Sydney, a free spirit

In The Art of Travel Fall 2017, 4. The Spirit of Place, Sydney by Falynn1 Comment

I’m sure for all of us, the first week or so of our study abroad experience involved a lot of running around. In Sydney, we had long days of orientation and planned activities from the moment we arrived up until the weekend. As a result, I spent the majority of my time the first week in Sydney’s Central Business District, similar to New York City’s Financial District. NYU Sydney’s accommodation is located at the very south of CBD while our academic building is north, so I spent each day walking up and down, seeing many parts of ‘the city’. I was definitely liking what I was seeing: beautiful architecture, busy streets filled with crowds of people, diverse restaurants and stores. However, I really wasn’t catching Sydney’s vibe. I couldn’t seem to figure out the spirit of Sydney. Of course, I believe truly understanding the spirit of Sydney takes longer than the time I have here, let alone one week. But I didn’t even really have an idea. I pictured a beachy, laidback, slower pace and vibe, but I wasn’t seeing this at all. At the same time, it wasn’t really intense and fast paced. I was having an identity crisis for the city I was about to call my home for four months.

As the weekend rolled around, I was excited to see more than the streets I had been walking up and down for the past week. I hopped on the train with a few friends to Circular Quay, where we caught the ferry to Manly, one of the many beaches of Sydney. Upon arrival, I could already tell a huge difference between this neighborhood and the CBD I was used to. People were dressed in comfortable, summery clothes. Streets were wide and blocked off for pedestrians only. Stores had their doors open with displays and products outside. Signs were colorful and inviting. There were restaurants and cafes everywhere with outdoor seating. There were stands where artisans sold their personal crafts.  At the end of the main road was the beach. People were laid out on the sand. Others were walking along the concrete trail running parallel to it. Everything felt comfortable and relaxed. I put my towel down and took a seat. The air was fresh and the scenery was breathtaking. I finally was feeling the vibe that I was expecting to feel. This was the spirit of Sydney.

What I’ve come to find now is that Sydney is so diverse in character. Just like in New York, every neighborhood is unique. It would be impossible to really know New York City by spending all of your time in, say, Midtown East. It is a very built up, clean-cut area that is so lively and hectic during the day then quiet at night. Just a few minutes downtown, however, and you reach the East Village, which in many ways comes alive at night, and where the people look and act so different from what is found in the other neighborhoods. New York’s over-arching upbeat spirit is seen in different ways in different areas. The same goes for Sydney. For me, I’ve felt the comfortable and laidback spirit in so many different parts of Sydney that I’ve now gotten to see. It even exists in the CBD. I look forward to, with time, develop an even stronger sense of what makes Sydney such a spectacular place to be.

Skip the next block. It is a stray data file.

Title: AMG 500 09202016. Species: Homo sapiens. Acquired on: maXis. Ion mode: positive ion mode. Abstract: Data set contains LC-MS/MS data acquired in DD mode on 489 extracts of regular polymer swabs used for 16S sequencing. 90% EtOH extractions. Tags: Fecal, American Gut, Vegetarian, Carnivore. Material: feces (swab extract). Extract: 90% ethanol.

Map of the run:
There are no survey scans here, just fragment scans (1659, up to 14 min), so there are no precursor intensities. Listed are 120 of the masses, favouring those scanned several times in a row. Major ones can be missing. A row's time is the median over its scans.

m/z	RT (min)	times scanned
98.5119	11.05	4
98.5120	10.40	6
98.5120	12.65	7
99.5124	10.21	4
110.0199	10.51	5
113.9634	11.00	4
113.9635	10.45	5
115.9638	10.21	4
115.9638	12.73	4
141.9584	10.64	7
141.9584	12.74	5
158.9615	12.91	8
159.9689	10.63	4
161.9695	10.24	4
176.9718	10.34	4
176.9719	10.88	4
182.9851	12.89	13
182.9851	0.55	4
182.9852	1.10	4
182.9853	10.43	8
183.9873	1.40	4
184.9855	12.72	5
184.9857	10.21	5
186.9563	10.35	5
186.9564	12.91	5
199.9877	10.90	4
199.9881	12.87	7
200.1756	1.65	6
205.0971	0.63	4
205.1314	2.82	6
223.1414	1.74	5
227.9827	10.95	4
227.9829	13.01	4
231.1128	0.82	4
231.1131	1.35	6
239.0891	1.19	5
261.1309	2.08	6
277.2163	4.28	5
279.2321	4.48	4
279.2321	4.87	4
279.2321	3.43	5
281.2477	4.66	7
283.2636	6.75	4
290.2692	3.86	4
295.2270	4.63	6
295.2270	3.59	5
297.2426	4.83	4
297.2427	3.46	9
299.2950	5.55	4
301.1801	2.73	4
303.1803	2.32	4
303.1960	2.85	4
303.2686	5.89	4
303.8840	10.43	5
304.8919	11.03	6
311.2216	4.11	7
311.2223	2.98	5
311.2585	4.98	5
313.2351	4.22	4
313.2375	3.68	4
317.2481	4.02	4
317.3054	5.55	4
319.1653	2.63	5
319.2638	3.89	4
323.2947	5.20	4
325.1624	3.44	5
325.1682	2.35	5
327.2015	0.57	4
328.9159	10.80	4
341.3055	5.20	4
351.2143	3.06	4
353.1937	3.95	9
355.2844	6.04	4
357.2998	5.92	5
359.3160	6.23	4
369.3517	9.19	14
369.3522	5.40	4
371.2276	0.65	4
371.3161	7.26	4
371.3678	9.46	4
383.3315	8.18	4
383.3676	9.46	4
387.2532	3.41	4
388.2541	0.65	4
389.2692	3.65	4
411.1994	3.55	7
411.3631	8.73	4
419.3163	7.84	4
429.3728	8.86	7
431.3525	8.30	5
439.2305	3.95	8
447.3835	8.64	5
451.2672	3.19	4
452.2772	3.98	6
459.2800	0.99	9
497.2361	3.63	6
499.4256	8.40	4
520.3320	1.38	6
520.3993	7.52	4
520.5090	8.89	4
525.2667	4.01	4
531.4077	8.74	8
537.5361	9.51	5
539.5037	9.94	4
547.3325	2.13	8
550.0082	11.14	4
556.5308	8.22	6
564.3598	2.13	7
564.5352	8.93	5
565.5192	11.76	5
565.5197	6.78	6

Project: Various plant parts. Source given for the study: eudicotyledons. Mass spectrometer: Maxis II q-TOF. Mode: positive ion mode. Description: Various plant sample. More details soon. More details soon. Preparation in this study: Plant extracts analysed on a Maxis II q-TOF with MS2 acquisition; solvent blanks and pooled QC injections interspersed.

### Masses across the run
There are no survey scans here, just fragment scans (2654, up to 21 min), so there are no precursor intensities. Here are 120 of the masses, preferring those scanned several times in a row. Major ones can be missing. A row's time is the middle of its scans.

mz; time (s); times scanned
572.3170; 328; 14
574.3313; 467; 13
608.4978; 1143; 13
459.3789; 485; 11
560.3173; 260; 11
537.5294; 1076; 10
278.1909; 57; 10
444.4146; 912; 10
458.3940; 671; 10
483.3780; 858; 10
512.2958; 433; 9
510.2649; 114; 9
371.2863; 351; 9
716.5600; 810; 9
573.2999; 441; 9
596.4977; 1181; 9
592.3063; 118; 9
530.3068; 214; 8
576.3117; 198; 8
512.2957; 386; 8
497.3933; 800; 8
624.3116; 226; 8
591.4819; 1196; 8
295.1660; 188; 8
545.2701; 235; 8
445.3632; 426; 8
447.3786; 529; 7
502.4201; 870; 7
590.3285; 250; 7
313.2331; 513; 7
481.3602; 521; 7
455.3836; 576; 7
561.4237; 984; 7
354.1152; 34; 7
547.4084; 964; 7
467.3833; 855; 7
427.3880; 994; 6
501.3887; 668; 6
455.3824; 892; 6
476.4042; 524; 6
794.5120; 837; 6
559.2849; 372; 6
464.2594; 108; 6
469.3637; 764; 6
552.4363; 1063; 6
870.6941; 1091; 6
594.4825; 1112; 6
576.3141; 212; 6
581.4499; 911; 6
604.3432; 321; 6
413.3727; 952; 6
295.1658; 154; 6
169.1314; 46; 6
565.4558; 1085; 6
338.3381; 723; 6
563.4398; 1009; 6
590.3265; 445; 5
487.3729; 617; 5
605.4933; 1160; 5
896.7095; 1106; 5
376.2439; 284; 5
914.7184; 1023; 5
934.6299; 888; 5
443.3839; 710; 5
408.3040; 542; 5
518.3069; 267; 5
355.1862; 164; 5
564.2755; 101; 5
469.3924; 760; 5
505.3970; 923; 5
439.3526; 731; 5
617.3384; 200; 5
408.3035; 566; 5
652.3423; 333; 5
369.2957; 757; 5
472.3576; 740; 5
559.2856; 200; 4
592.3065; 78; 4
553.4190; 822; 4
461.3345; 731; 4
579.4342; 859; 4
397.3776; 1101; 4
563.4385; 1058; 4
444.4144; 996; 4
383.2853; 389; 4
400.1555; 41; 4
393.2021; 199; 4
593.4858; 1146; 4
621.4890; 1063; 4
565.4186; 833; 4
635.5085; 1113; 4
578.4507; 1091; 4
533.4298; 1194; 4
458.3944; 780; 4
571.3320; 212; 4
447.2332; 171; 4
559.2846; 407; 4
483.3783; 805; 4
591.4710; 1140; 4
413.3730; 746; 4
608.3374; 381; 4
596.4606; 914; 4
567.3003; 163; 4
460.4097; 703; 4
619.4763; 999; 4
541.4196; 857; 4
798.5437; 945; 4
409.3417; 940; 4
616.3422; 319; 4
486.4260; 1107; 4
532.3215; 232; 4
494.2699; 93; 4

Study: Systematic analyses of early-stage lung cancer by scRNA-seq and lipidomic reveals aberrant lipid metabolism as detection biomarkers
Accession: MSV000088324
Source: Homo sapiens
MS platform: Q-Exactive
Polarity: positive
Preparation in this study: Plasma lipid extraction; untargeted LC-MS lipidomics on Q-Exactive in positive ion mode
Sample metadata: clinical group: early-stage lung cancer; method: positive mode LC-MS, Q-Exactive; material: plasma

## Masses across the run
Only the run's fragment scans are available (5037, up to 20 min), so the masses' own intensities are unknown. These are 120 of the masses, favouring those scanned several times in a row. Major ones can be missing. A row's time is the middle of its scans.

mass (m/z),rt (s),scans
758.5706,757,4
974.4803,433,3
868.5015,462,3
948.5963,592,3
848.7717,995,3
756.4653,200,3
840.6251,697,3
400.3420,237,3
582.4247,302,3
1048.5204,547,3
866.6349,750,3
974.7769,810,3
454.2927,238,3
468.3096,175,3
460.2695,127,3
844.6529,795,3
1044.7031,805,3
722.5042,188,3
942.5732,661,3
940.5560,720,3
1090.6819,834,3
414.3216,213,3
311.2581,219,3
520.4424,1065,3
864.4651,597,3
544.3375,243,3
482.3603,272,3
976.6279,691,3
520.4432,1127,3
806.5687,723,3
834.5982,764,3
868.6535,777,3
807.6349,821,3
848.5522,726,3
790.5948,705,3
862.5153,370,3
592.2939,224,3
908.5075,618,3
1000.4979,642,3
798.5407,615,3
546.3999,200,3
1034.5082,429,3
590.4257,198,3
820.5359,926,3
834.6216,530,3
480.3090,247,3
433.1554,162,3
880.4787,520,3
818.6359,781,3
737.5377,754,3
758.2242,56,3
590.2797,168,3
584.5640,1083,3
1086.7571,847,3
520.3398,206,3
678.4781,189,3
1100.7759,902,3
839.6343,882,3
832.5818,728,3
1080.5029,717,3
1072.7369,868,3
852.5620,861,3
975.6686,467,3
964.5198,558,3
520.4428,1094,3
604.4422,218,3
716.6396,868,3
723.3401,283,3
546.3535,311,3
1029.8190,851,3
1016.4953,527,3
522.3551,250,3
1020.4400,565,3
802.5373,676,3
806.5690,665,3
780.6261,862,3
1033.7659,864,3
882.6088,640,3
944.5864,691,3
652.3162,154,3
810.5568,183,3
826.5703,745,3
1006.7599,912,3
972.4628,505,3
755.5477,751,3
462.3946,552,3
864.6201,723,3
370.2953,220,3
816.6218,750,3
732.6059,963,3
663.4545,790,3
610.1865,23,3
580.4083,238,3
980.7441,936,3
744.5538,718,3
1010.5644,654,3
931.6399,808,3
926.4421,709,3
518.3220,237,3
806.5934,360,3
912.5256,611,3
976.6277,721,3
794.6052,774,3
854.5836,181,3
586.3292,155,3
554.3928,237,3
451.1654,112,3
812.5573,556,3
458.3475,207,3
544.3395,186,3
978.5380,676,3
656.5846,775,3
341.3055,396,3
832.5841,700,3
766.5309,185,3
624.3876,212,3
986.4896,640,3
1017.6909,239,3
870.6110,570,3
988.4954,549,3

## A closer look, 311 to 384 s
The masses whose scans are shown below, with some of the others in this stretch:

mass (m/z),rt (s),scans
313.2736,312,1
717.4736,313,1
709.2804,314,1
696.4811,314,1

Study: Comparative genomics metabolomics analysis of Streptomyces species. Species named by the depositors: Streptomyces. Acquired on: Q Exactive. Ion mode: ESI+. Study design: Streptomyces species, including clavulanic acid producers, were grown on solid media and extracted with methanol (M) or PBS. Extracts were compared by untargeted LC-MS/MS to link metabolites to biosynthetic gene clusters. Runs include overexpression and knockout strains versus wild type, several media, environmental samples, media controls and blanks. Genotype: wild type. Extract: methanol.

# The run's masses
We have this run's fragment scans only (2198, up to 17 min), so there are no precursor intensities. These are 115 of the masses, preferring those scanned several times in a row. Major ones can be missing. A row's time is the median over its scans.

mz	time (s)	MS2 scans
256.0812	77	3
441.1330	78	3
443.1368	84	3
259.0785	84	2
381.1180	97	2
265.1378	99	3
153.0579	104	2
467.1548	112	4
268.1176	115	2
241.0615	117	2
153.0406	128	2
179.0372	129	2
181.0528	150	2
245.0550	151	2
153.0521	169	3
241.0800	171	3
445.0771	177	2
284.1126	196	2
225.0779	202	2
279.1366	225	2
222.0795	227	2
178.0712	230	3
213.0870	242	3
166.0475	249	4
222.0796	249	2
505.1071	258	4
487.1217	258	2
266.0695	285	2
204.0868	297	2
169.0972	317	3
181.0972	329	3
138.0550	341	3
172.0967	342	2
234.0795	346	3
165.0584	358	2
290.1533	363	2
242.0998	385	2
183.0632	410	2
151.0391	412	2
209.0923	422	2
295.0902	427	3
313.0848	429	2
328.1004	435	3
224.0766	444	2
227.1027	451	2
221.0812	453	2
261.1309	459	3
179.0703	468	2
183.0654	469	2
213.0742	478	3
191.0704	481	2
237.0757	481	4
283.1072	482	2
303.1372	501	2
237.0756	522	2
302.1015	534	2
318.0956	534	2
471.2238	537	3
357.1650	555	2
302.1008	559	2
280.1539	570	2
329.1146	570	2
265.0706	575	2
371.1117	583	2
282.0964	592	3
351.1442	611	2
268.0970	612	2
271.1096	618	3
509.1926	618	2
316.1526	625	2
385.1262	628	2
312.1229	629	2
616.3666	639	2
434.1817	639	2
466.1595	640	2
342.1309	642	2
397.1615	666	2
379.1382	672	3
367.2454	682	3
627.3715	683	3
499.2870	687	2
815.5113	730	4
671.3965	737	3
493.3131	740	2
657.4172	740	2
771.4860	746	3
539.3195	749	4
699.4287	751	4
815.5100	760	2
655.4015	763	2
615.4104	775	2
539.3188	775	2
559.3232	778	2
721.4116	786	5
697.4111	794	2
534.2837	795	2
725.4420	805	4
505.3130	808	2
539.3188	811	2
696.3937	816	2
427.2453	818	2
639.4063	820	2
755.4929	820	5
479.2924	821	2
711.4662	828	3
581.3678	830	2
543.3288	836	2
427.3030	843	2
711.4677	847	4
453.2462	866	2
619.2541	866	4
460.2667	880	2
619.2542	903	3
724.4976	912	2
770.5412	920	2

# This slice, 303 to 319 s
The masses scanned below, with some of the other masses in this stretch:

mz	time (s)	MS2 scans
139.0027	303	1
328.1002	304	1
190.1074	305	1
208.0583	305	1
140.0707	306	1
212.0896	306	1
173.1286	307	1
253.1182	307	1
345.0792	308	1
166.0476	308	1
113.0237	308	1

1. Hi Falynn,

    I appreciate the way you pointed out the importance of experiencing different boroughs or districts of one city – kudos to you for continuing to move with your eyes open. It is easy to sit in one familiar spot on one familiar street and decide that you understand the spirit of a city. But every neighborhood, every street, even every little coffee shop contribute a different ingredient to the spirit of the whole – this explains why people decide to live and work in some areas, and relax or party in others. I also found it interesting that you brought up what you thought the spirit of Sydney would be prior to your arrival, and how that preconception compares with your lived reality. I think you should continue to think about how mass media along with local cultural rumors and reputations affect the spirit of the place. Is the spirit of a place changed by what people think it should be?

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